The question then remains whether Jacob Shown Joseph’s Bloody Coat is consistent with Van den Eeckhout’s style of painting from the 1650s. The story of Joseph intrigued Van den Eeckhout throughout his career, and he even made a series of drawings of the life of Joseph in the early 1640s.9 Among the many Old Testament narratives he painted in the 1640s and 1650s, moreover, are a number that depict episodes from the life of Joseph. He executed these paintings in a rough, expressive manner that he must have learned when studying with Rembrandt in the late 1630s. Generally, Van den Eeckhout preferred a rather dark, expansive setting for his scenes, and he accented his figures with dramatically focused light effects and rich colors, much as in the present painting. Nevertheless, the manner in which the Leiden Collection painting is executed differs fundamentally from these works. The blocky, somewhat inelegant forms of the figures and the splotchy brushwork used to model them, where the artist seems to have roughly dabbed his paint onto the canvas without modulating the planes of color, differ from the more fluid brushwork that characterizes Van den Eeckhout’s style of painting.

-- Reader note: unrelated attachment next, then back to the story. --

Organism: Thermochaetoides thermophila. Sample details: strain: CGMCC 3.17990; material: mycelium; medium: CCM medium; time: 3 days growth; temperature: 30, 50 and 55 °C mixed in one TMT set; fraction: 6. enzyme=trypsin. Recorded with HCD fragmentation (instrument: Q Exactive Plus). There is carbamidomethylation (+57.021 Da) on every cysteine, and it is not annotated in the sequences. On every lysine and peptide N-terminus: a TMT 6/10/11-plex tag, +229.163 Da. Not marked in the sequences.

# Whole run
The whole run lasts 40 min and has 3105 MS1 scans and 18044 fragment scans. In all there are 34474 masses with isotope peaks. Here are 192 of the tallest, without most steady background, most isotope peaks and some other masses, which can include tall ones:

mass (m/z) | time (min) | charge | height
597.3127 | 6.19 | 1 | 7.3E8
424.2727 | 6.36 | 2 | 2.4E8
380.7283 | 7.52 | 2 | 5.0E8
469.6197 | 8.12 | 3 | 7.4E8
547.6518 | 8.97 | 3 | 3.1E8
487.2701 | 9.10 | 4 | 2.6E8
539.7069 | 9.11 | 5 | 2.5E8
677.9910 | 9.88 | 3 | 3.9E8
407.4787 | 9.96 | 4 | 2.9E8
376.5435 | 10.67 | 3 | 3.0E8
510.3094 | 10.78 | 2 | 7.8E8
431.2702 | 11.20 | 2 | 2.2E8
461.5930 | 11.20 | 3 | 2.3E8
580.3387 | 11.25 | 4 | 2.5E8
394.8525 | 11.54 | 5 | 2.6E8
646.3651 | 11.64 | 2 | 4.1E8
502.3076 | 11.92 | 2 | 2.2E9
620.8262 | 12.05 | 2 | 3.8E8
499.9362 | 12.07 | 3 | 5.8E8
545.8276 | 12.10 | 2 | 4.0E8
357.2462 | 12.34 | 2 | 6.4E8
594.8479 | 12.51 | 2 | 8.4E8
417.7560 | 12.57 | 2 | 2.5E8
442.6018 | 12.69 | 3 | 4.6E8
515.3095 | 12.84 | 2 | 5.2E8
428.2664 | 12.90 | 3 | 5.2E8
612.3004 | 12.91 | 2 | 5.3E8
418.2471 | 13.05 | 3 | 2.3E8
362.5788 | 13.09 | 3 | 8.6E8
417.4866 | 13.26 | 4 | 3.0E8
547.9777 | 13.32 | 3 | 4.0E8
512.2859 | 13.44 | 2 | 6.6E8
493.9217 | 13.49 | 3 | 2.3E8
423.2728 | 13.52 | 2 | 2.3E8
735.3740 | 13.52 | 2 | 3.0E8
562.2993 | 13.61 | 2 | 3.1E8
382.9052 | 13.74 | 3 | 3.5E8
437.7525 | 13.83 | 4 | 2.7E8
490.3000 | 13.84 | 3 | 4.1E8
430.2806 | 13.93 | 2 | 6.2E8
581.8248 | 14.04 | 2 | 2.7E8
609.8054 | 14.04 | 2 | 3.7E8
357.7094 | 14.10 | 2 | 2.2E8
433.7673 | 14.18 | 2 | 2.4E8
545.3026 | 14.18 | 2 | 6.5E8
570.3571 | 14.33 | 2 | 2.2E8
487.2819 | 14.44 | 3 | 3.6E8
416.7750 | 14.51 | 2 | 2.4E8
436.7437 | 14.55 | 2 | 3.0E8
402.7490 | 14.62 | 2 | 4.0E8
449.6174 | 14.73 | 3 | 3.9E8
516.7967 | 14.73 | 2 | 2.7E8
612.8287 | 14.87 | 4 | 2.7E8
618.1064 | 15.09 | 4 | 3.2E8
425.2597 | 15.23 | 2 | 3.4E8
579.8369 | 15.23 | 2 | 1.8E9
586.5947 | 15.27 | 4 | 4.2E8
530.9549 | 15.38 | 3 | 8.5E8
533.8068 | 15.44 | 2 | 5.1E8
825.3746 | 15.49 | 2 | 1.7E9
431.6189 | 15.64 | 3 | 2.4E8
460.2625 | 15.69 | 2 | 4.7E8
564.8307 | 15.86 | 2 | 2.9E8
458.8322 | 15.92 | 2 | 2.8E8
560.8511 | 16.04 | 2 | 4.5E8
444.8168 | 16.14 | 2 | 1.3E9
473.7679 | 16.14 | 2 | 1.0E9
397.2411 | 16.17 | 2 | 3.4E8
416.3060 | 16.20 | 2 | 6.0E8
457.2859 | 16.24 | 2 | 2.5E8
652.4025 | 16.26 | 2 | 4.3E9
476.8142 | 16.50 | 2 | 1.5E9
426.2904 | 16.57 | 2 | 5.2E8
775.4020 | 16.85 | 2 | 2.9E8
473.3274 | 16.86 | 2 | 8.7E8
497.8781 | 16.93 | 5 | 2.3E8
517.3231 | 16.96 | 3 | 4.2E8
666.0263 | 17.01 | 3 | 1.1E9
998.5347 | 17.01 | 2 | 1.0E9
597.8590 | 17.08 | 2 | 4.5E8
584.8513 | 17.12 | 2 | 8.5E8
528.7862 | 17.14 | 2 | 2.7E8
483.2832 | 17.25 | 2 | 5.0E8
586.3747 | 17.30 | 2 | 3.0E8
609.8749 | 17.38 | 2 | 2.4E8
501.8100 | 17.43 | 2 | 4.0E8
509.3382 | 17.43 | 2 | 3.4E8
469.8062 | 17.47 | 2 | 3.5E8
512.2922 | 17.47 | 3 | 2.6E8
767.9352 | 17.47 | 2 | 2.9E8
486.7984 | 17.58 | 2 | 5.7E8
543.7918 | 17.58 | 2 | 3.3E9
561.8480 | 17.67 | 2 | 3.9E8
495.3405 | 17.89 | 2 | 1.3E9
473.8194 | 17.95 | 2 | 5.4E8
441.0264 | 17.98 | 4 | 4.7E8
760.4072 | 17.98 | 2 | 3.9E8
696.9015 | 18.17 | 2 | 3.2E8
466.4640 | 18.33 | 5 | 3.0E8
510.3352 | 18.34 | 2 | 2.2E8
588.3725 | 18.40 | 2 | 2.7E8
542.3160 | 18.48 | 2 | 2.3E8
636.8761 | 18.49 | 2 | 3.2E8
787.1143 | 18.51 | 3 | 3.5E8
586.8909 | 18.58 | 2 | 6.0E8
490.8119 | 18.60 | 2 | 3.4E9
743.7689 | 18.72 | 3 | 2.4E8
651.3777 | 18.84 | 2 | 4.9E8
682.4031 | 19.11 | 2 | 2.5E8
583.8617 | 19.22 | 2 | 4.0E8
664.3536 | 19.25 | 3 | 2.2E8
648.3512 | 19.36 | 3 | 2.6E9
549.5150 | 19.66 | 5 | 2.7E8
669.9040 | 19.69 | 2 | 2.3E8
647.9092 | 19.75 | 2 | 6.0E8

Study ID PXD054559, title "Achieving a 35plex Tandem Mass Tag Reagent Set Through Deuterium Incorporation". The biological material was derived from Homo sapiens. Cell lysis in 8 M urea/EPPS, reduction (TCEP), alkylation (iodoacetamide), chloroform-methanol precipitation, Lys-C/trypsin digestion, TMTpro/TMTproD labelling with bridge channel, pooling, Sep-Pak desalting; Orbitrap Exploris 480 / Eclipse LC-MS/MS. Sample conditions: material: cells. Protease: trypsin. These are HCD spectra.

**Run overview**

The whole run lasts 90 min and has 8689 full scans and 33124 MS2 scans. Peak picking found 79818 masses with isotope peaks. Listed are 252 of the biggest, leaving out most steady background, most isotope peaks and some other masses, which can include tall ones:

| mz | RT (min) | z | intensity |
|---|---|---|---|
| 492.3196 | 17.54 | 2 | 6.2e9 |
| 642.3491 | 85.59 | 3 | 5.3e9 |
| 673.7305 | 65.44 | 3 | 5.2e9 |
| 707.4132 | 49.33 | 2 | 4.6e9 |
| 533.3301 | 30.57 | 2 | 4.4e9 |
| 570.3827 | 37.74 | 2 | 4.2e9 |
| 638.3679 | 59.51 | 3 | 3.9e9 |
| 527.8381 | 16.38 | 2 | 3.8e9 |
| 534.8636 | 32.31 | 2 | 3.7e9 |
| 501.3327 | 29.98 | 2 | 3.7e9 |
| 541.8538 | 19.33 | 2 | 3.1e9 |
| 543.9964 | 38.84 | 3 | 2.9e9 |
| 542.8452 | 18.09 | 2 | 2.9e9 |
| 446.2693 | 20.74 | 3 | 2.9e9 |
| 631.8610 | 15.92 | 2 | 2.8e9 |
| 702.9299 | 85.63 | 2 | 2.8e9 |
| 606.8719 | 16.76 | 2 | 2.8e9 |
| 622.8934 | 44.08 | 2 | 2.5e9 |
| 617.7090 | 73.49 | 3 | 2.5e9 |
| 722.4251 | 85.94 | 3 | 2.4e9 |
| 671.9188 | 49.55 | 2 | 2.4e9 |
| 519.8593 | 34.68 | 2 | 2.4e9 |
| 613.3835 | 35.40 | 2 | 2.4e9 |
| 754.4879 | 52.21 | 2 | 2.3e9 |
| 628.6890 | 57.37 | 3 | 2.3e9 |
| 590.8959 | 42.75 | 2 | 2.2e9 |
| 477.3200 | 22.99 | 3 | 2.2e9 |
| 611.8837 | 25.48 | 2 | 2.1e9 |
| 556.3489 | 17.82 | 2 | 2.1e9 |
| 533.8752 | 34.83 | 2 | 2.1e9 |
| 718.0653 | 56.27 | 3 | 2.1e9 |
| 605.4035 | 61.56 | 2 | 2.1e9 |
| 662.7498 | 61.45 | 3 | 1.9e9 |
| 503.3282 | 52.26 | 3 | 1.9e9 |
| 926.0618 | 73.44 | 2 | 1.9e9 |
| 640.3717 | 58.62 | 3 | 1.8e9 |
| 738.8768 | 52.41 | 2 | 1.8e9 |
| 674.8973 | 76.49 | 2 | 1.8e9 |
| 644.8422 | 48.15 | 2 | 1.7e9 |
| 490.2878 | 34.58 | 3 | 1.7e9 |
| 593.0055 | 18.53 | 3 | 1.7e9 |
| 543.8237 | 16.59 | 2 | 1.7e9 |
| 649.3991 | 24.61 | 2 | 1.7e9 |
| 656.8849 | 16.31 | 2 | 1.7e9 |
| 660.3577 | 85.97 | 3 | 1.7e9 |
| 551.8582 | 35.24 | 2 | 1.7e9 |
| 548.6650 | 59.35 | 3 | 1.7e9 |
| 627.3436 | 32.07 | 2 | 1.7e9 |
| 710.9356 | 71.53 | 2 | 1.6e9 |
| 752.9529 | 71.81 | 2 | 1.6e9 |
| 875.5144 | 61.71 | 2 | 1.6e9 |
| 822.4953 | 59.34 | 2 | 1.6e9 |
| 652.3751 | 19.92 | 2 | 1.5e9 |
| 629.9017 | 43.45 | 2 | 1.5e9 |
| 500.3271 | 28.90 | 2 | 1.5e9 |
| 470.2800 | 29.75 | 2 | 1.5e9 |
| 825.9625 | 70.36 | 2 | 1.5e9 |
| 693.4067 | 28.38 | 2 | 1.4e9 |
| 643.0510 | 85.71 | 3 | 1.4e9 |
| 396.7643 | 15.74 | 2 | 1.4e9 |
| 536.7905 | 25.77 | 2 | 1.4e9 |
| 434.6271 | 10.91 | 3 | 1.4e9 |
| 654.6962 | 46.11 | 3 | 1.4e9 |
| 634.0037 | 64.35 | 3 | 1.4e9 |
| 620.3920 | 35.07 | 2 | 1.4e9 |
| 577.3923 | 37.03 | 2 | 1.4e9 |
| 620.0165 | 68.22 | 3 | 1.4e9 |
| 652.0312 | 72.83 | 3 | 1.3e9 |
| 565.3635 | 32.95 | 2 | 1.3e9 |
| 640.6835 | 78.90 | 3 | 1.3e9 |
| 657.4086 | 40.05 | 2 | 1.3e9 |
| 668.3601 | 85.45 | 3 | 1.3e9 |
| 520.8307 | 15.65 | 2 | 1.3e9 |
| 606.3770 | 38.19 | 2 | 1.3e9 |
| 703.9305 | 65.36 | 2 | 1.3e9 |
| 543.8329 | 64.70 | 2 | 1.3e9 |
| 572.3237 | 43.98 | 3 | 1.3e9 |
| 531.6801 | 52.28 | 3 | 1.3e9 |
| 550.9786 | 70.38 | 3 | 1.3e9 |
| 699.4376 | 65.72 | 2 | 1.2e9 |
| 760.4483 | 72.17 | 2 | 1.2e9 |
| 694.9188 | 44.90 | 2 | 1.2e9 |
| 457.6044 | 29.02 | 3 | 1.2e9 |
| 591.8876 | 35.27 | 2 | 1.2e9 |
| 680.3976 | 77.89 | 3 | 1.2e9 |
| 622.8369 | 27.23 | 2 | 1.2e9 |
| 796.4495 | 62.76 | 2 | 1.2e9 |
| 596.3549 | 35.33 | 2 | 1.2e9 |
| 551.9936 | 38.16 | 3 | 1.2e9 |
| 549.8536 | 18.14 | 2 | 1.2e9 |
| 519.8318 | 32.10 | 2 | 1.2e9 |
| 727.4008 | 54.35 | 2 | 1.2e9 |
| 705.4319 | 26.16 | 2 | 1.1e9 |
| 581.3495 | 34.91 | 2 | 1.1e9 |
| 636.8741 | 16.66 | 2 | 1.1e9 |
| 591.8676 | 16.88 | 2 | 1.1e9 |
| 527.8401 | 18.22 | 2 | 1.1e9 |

Unfortunately, an alternative attribution for this painting has yet to be found. Although the dramatic focus of the composition, the chiaroscuro effects, and the rough brushwork are all broadly related to works being produced by artists working within Rembrandt’s orbit around mid-century—including Willem Drost (1633–59), Carel Fabritius (1622–54), Samuel van Hoogstraten (1627–78), Jan Lievens, Nicolaes Maes (1634–93), Constantijn van Renesse (1626–80), and Jan Victors (1619–after 1676)—no precise comparable examples have thus far been identified. Until such such works appear, it seems appropriate to label this expressive and emotionally charged painting as “Circle of Rembrandt,” and to date it to the early 1650s.